For some time now, we have been working with healthcare companies looking at rolling out an Identity and Access Management (IAM) infrastructure to address their most pressing access governance needs;. Often, these deployments stem from a result of something bad happening or simply from a high degree of loudly voiced frustration from end users. In the past year and a half this trend has gained momentum thanks to companies looking to comply with Meaningful Use.
This experience has allowed us to gain very interesting insights in the healthcare sector, and in this 3-part article, I would like to share some of them. As you would expect, our focus will be mainly an identity-centric perspective on the issues; in no way we mean to trivialize other complex issues in healthcare, whether in IT or other business areas.
Some macro trends…
The reality is that there have been some tectonic plates movement in the healthcare industry for some time, but recently they seem to be aligning and maybe even accelerating, especially in regards to:
1. The aging population
This may be common knowledge to some, but as the baby boomers continue to reach retirement age, their needs for healthcare services will continue to increase. This means that the healthcare services demand will rise dramatically. Statistics show that “after adjustment for inflation, health care annual costs increased significantly among older Americans from $9,224 in 1992 to $15,081 in 2006”.
2. Healthcare remains highly inefficient
By many accounts, the US healthcare system is very inefficient. Its high costs do not translate to better care or longer life expectancy. From a technology perspective, we’ve found IT in healthcare is, on average 8 years behind the industry (with some exceptions of course).
As it relates to IAM, it is very clear to us that managing user access to both IT and clinical systems has been at best, an afterthought. Healthcare organizations consistently exhibit the most issues around: terminated user accounts still lingering in the environment; many users having more access than they should; end users having to remember a high number of different credentials; no reliable authoritative sources (particularly for non-employees) on top of which to anchor identity lifecycle processes, and rarely, are there any reconciliation or access recertification processes in place.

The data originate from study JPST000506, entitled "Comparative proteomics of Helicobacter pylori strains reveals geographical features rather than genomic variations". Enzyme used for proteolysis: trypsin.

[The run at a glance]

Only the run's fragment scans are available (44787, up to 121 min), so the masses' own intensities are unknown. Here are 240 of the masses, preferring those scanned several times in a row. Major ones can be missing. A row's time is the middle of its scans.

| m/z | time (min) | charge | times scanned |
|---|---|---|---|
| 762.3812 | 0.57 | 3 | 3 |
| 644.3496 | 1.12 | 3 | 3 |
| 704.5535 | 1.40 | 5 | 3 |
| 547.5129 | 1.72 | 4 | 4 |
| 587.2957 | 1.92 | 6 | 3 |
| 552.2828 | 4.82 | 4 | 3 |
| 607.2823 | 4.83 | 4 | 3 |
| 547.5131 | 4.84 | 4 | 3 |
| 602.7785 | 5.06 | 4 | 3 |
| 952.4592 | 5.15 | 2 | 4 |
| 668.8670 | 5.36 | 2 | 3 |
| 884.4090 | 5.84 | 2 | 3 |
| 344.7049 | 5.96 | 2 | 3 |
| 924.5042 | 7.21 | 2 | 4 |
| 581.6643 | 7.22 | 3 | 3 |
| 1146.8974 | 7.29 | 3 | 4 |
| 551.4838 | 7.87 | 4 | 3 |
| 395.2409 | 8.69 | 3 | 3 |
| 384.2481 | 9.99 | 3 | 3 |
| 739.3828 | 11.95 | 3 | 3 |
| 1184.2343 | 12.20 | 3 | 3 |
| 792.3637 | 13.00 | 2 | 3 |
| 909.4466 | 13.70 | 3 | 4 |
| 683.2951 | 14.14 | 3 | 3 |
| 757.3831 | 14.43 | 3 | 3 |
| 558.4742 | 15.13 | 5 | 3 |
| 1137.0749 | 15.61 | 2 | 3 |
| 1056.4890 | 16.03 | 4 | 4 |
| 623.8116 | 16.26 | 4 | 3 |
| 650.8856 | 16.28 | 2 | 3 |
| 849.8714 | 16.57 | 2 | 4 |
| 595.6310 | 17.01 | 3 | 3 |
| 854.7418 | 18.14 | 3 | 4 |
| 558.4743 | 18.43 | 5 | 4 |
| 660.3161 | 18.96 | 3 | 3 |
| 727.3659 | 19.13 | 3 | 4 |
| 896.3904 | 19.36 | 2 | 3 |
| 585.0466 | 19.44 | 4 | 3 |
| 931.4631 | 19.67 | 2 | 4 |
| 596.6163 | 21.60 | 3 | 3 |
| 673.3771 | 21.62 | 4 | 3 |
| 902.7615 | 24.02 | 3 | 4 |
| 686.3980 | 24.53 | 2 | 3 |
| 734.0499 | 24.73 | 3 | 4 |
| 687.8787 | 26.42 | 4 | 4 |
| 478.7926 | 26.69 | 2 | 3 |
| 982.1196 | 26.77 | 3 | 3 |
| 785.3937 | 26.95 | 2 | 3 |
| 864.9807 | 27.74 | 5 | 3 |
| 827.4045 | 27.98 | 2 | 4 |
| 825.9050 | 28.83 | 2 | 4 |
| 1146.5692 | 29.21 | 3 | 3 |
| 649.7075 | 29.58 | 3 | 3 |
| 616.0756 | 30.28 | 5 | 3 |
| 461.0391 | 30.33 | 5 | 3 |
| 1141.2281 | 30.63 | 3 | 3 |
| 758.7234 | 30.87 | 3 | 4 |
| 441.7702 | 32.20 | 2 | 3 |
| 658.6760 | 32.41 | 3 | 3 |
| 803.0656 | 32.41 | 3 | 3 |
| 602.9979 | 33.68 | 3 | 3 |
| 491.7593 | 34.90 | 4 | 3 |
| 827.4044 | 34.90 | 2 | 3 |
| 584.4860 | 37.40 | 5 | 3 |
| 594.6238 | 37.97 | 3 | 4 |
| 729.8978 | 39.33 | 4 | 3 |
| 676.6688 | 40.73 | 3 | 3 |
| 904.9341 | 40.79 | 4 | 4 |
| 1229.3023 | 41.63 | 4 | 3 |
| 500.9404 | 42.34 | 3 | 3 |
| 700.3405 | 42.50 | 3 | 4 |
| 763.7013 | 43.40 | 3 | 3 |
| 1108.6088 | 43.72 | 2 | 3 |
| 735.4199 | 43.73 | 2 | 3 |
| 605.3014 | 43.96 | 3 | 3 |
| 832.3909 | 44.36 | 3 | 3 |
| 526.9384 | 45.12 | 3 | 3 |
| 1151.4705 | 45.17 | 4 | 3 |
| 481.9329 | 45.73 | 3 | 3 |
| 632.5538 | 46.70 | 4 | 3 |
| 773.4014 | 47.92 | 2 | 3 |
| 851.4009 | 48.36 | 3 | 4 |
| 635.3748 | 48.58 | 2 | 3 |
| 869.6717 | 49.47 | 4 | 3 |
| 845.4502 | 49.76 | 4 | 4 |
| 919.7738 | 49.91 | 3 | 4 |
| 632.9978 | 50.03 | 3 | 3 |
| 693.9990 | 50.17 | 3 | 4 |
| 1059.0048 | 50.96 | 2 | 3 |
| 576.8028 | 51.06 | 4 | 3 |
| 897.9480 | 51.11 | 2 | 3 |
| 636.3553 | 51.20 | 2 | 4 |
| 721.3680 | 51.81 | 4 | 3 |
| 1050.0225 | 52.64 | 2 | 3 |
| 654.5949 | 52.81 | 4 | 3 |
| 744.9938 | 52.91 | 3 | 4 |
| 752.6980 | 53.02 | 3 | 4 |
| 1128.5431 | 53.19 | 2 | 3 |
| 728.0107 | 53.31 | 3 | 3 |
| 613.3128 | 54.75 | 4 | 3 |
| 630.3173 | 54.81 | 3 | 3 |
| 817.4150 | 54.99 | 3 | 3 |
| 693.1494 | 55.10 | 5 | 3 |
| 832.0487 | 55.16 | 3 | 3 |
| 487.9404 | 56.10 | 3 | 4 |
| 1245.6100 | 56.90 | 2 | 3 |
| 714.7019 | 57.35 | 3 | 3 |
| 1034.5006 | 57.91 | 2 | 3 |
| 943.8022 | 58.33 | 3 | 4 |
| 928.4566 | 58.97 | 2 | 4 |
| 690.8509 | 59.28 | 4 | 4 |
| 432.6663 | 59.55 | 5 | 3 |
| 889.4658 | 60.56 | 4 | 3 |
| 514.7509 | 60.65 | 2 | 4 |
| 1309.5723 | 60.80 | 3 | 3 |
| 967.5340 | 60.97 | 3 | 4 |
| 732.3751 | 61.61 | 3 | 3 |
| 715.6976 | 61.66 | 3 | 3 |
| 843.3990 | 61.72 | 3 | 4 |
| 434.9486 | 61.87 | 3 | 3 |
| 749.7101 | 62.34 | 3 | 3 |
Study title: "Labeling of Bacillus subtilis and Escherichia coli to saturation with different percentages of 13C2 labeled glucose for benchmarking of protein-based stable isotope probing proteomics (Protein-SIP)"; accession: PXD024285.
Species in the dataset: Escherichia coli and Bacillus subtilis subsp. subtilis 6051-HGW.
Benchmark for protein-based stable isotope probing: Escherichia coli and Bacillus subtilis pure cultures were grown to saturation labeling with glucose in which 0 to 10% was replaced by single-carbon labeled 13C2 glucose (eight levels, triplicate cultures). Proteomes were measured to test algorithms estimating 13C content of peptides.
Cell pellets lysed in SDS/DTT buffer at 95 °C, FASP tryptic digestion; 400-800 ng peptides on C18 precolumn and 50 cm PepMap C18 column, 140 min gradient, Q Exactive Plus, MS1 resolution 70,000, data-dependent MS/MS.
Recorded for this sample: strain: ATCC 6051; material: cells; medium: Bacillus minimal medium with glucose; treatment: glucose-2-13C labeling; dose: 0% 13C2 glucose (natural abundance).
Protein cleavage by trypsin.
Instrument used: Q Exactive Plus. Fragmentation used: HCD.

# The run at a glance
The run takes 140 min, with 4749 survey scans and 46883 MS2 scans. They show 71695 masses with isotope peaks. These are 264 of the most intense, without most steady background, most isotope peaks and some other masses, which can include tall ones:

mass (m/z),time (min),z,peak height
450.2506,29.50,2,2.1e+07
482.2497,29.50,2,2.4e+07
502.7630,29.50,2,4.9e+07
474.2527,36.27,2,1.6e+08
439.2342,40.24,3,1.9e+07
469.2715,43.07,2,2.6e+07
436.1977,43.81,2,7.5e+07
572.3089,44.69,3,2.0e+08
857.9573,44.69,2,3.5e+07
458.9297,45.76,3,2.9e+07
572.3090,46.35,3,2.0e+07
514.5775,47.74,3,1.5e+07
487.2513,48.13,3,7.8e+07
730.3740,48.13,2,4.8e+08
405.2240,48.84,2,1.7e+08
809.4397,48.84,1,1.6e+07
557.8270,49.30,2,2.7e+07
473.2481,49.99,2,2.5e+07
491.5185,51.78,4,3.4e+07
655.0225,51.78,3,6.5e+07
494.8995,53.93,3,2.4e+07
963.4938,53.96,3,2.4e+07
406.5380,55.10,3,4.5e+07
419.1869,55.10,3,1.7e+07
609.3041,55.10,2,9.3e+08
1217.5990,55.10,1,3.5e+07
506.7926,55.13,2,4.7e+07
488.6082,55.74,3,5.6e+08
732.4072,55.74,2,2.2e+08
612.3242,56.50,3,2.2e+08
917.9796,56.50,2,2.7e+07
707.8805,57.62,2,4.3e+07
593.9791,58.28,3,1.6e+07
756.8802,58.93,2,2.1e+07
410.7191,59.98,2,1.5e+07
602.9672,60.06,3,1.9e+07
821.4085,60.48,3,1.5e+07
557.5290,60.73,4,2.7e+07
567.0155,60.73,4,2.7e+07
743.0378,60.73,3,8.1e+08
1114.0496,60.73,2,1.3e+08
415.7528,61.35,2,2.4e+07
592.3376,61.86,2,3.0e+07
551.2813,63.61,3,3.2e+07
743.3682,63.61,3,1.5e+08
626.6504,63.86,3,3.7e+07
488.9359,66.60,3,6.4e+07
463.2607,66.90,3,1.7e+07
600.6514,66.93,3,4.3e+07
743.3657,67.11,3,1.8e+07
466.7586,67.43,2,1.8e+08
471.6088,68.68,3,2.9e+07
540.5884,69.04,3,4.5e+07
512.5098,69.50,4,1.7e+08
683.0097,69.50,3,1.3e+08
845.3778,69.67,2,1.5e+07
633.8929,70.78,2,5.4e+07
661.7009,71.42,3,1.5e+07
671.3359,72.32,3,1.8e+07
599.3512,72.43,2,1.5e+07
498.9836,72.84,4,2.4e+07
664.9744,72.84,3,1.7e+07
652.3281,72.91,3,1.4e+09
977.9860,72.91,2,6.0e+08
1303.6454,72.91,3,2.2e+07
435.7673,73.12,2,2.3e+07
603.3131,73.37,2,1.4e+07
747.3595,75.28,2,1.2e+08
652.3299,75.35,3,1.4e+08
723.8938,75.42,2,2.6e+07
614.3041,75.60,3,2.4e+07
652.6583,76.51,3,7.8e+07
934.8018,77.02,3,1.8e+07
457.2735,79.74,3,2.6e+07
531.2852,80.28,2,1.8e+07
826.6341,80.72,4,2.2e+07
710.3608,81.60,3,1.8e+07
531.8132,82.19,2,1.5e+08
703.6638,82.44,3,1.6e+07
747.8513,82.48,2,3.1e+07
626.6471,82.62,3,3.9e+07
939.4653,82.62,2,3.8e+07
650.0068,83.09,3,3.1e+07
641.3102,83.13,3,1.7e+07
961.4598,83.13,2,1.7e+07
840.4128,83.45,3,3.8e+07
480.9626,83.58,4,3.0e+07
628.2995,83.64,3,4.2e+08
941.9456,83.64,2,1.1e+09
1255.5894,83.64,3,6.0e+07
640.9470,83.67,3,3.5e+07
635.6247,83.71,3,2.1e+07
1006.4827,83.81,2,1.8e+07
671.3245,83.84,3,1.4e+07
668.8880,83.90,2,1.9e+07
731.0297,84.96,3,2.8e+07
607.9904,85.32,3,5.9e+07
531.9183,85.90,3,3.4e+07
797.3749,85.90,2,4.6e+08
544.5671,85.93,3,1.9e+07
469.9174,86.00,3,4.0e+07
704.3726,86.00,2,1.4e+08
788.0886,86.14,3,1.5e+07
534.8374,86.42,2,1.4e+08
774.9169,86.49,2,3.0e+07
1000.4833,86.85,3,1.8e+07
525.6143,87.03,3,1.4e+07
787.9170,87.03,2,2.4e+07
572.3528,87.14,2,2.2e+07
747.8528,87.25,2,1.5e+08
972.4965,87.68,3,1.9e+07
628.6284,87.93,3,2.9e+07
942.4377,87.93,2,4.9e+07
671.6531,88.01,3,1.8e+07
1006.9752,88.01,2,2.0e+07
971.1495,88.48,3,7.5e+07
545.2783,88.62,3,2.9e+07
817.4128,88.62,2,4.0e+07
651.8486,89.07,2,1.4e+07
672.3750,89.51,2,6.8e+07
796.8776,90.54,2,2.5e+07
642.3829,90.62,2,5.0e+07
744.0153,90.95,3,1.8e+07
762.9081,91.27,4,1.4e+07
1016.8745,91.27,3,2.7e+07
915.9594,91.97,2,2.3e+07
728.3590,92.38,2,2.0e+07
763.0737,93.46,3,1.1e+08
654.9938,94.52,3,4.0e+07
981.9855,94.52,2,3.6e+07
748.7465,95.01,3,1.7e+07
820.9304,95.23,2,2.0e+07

Some of the anecdotes that we have heard from working with clients include:
The case of a physician getting ready to perform a procedure on a patient, but since the procedure is done at a facility different than his regular consultation office; his credentials had been expired due to inactivity. After several failed attempts to log into the Picture Archiving and Communication System (PACS) to look at a previously taken MRI (Magnetic Resonance Imaging), the account was locked; a call went to the help desk, who, as the physician discovered was not responsible for this particular system, so they could not immediately unlock the account. In frustration, the physician asked a nurse to log in, and look for the image needed. Luckily, the nurse had been given more access than she needed, so she was able to access this patient’s record and pull out the required image.
Scary, isn’t it? (I can imagine how many times this scenario results in the wrong patient’s image being pulled out, but I will not go there). The fact is, in most healthcare organizations, access governance is at best, inefficient and at worst, non-existent.
3. More regulatory and compliance pressure
Beyond HIPAA, with its emphasis on patient’s privacy, and PCI for payment processing, healthcare organizations are looking to comply with meaningful use of Healthcare IT in order to qualify for the criteria and receive incentives. These forces have driven healthcare organizations to invest in security to enhance access control to sensitive information and systems.
Many organizations, have, for the first time, created an Information Security organization and hired a CISO. The shift towards Electronic Health Records exacerbates the need to ensure that people have access to only the information they are supposed to have access to. The collaboration of healthcare organizations in Regional Health Information Exchanges (RHIO) requires a minimum set of access control mechanisms to be in place to enable effective, and privacy-respecting collaboration. The combined effect of these regulatory drivers has forced access governance and privacy enforcement to bubble to the top of many healthcare organizations’ IT agenda.
Having said this, in most cases, we have seen organizations start with a single sign-on (SSO) initiative, many using proximity cards for both strong authentication and simplified sign-on process. I blogged about this trend several times in 2010, and predicted this trend would gain strength in 2011. Well, the evidence we have seen seems to support this prediction. Having said that, the risk to many organizations that start with SSO as the first initiative of their IAM program, is it may create the illusion they are in control, and take focus away from the real issues in managing user access to information.
…So what does this all mean?
Given these forces, we anticipate in the next few years, the healthcare industry will accelerate a push towards increased IAM efficiency. The market will no longer tolerate the inefficiencies in this industry, particularly as demand for healthcare services increase.
In part 2 of this 3-part article, we will dwell deeper into what implications this shift towards efficiency has in the world of identity.